- Executive Office of Energy and Environmental Affairs
- Department of Fish and Game
- Division of Fisheries and Wildlife
- Natural Heritage & Endangered Species Program
Plymouth — State wildlife and transportation officials gathered today at the Route 3, Exit 5 Rest Area in Plymouth to announce a $21,500 grant from the US Fish & Wildlife Service to the Massachusetts Division of Fisheries and Wildlife (MassWildlife) to restore populations of monarch butterflies and other native and rare pollinating insects in Massachusetts. MassWildlife will partner with the Massachusetts Department of Transportation (MassDOT) to increase habitat for pollinating insects by seeding highway median and roadside areas with a mix of milkweed and other native plants for pollinators.
“Pollinators and their habitats play an important ecological and agricultural role in Massachusetts,” said MassWildlife Director Jack Buckley. “This interagency project will improve conditions of common and rare pollinators and their habitats and serve as a model and visual reminder to other Massachusetts land owners that by implementing simple landscape maintenance practices, they can improve the ecological value of our lands.”
"The Massachusetts Transportation Department is always pleased to partner with non-profits and other groups to undertake projects benefitting the community and the world we live in,” said District 5 Highway Director Mary-Joe Perry. “MassDOT landscapes as part of its highway and bridge projects so it is a common sense and worthwhile step to take in creating habitats as we complete necessary construction work. I'd like to thank MassWildlife for helping us be good stewards of our natural resources."
Working together, MassDOT will identify suitable post-construction seeding locations and MassWildlife will purchase native seed mixes appropriate for monarchs and other pollinators. The seed mix will include nectar and pollen bearing plants that bloom during the optimal time for monarch migration and provide food for other pollinating insects. To accommodate bloom times, MassDOT will reduce mowing of seeded areas to once every 2-3 years. These roadside meadows will be marked with signage to inform mowing operators of the limits and to advise the public that the un-mowed meadows are habitat restoration sites. To increase public awareness about pollinators, MassWildlife will also create a pollinator demonstration plot at its Field Headquarters on the Wayne F. MacCallum Wildlife Management Area in Westborough.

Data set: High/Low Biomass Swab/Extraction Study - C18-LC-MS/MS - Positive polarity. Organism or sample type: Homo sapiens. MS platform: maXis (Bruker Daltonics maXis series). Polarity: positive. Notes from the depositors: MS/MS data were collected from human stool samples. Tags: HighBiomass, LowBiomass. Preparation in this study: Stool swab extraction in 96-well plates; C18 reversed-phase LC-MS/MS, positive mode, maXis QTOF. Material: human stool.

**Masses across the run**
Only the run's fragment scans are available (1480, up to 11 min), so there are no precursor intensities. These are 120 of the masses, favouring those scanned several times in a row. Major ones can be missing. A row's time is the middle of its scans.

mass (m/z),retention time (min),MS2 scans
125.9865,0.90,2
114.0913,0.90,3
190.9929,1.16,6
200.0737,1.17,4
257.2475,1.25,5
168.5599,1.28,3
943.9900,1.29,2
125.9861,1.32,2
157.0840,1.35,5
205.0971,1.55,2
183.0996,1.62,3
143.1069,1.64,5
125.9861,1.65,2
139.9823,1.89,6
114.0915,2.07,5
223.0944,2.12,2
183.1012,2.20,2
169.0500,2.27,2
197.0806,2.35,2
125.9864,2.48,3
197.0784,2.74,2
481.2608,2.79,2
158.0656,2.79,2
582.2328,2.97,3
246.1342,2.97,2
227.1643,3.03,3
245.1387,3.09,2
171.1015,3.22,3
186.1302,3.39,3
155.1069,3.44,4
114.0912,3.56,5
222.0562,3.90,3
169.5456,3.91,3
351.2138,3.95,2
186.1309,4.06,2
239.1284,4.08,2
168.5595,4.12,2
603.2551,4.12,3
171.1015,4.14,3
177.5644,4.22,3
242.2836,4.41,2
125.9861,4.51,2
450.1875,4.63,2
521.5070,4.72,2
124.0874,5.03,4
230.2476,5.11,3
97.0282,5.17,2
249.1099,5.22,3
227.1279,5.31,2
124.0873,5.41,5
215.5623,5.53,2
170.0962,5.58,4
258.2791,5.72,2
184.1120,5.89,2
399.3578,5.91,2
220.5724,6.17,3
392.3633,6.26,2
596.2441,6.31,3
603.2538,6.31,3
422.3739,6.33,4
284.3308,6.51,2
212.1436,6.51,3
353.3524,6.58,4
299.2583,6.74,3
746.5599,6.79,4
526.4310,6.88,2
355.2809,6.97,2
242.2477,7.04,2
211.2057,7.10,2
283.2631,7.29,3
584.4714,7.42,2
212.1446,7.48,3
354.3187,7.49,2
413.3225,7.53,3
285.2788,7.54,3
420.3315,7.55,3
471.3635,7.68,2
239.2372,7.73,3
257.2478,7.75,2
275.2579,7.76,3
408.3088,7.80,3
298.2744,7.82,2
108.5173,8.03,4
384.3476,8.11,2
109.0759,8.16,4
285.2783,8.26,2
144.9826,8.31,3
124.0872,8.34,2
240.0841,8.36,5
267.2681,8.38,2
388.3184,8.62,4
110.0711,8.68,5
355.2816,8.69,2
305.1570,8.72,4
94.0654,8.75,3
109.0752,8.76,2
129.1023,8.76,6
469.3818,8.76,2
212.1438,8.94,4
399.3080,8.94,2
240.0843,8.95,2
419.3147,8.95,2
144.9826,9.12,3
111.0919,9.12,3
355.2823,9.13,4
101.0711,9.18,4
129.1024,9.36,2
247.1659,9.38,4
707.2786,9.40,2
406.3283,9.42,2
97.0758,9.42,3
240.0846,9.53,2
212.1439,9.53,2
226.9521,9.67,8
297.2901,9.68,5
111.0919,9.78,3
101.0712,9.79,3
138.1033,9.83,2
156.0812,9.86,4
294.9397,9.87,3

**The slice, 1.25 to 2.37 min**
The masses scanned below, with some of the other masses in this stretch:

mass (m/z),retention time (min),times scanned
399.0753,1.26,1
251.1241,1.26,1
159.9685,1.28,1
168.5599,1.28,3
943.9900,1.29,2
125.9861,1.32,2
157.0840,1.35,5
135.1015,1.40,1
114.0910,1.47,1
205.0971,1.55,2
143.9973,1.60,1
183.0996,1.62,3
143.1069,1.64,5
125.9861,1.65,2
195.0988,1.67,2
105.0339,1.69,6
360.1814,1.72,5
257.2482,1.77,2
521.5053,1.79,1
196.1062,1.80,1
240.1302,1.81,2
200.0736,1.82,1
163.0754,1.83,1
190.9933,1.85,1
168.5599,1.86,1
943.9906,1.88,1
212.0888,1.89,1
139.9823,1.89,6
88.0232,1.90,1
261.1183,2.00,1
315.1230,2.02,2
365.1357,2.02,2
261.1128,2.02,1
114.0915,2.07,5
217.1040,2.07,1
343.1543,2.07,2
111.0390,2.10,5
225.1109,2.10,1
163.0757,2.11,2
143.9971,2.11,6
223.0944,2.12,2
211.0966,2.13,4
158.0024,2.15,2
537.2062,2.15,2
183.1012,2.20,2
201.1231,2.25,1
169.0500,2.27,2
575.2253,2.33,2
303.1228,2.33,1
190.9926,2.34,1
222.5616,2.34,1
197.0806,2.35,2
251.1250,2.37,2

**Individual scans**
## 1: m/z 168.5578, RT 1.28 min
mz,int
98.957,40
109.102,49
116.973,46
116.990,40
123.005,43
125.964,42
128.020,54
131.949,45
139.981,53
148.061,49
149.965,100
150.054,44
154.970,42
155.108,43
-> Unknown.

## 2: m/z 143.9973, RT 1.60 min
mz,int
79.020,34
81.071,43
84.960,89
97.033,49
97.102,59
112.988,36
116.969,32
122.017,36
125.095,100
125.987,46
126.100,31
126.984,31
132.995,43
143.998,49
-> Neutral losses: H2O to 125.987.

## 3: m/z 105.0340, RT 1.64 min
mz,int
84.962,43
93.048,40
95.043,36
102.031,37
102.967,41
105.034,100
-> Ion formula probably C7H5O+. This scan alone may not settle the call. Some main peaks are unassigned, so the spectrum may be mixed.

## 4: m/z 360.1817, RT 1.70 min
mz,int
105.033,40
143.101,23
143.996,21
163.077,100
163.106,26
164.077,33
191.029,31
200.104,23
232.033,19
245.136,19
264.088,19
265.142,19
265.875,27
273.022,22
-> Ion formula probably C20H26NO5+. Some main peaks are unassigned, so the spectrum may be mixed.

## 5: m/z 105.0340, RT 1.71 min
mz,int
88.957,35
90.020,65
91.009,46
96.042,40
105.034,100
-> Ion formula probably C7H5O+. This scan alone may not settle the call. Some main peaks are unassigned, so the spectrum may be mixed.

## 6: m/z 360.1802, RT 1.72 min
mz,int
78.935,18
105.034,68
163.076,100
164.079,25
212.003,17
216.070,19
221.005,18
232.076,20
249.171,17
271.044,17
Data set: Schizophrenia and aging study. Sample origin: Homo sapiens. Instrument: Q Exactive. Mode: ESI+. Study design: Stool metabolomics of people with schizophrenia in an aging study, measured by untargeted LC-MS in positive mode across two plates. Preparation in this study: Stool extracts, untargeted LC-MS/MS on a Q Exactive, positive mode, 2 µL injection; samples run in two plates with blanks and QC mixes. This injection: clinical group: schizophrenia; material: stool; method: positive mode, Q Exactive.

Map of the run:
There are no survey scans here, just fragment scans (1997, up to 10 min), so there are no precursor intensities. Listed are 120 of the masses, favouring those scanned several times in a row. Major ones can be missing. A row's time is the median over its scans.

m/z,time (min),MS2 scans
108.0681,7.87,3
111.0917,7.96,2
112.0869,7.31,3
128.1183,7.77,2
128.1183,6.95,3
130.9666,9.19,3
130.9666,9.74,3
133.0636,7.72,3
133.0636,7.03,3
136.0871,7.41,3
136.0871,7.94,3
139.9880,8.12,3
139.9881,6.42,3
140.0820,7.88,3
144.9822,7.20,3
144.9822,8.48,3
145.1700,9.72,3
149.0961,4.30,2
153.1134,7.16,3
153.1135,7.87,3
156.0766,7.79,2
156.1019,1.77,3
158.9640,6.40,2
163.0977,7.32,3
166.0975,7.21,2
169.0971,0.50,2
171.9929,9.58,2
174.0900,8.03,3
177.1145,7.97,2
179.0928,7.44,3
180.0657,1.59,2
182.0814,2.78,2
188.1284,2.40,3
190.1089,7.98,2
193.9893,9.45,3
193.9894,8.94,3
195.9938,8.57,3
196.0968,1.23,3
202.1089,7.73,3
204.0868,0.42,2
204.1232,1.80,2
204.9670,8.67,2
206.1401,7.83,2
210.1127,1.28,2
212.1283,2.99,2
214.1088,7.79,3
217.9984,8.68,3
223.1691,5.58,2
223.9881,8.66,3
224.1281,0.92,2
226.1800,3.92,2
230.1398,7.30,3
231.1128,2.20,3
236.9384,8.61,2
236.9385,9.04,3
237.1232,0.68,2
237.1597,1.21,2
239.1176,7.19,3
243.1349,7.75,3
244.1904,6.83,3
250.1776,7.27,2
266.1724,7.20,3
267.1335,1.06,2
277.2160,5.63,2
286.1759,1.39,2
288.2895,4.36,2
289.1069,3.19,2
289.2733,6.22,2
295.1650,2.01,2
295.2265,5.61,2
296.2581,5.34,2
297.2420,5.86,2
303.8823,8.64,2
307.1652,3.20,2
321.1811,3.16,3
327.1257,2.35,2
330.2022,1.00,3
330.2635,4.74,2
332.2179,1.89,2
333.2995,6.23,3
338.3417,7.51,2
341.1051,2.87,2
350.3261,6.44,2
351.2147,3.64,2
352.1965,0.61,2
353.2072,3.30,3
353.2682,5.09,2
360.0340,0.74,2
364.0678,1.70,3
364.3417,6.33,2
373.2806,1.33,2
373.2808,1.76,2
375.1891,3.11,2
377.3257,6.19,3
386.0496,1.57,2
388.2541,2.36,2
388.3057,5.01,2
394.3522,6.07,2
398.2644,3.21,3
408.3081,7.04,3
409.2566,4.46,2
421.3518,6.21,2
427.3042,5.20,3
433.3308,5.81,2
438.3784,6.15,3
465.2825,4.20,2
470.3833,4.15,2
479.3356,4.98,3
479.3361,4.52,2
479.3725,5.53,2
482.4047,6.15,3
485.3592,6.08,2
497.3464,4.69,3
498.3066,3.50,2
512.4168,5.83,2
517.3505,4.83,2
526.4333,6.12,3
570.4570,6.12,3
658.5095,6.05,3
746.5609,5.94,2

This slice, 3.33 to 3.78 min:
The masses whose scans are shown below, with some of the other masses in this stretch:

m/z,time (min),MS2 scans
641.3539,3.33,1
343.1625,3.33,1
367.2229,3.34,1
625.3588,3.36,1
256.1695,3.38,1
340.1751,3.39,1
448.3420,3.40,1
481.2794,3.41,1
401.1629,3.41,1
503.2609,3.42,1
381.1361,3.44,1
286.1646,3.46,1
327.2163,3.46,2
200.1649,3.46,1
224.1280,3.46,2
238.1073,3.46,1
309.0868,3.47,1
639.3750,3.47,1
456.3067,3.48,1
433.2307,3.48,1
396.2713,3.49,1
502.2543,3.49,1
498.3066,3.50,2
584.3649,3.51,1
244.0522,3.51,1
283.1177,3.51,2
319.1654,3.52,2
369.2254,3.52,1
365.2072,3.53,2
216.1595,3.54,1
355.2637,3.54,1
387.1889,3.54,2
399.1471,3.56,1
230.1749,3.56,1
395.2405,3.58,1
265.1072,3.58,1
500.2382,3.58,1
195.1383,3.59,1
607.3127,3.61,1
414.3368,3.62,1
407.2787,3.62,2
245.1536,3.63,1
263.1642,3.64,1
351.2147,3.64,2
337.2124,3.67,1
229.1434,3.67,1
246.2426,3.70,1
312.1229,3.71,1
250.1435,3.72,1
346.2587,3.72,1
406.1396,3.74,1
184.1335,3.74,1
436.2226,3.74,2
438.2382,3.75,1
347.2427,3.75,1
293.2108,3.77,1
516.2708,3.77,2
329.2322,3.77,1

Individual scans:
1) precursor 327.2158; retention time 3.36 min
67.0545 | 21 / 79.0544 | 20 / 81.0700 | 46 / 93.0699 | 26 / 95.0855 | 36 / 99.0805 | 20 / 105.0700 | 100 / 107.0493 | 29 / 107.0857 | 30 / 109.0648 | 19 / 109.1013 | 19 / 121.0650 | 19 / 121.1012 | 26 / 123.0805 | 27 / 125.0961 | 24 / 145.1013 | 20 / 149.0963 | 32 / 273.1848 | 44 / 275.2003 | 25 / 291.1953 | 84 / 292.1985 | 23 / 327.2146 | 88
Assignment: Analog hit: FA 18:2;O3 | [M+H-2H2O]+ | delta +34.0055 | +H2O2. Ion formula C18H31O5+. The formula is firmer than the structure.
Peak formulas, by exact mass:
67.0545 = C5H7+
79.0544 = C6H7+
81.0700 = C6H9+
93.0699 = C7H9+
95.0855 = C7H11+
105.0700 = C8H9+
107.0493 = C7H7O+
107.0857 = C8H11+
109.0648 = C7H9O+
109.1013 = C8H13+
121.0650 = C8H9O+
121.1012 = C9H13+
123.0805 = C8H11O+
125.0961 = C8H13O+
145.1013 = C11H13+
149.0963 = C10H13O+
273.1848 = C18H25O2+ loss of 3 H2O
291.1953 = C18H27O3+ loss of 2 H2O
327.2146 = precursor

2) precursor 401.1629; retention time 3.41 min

Scientific surveys and data collection have found that the monarch butterfly (Danaus plexippus) has experienced significant population declines throughout its range in the past decade. Monarchs and several other insects require specific food and larval host plants, making them particularly vulnerable to habitat loss or degradation. In the Northeast, loss of meadow habitat that supports milkweed plants (Asclepias spp.), the only plant on which female monarchs lay their eggs and the hatched larvae feed, has contributed to the butterflies’ decline. The lack of flowering plants and meadow habitats in general has also negatively affected other state-listed (rare) insects that depend on pollen and nectar. To enhance and increase habitat benefitting monarchs and other pollinators within the East Coast Migration Corridor, scientists recommend creating and seeding meadow habitats with native wildflowers and grasses and reducing mowing as effective conservation actions.
“MassWildlife is demonstrating a commitment to conserving monarch butterflies, pollinators and other imperiled species through this partnership and project with MassDOT,” said Colleen Sculley, Chief of the Wildlife and Sport Fish Restoration Program of the U.S. Fish and Wildlife Service Northeast Region. “I commend our partners for their efforts to use innovative management methods for habitat restoration to help these species that contribute to the wellbeing of our green spaces and landscapes, our health and food supply. The U.S. Fish and Wildlife Service is proud to support this partnership.”
The pollinator project is part of a broader partnership between MassDOT and MassWildlife called “Linking Landscapes for Massachusetts Wildlife.” Established in 2008, this agency partnership aims to reduce wildlife-vehicle collisions, improve public safety and identify areas where habitats impacted by roads can be enhanced, protected or restored for wildlife. It is also intended to streamline regulatory environmental reviews and collaborate on environmental issues during early stages of transportation planning and design work, and to implement wildlife and transportation research initiatives.
For additional information on the “Linking Landscapes” partnership, click here.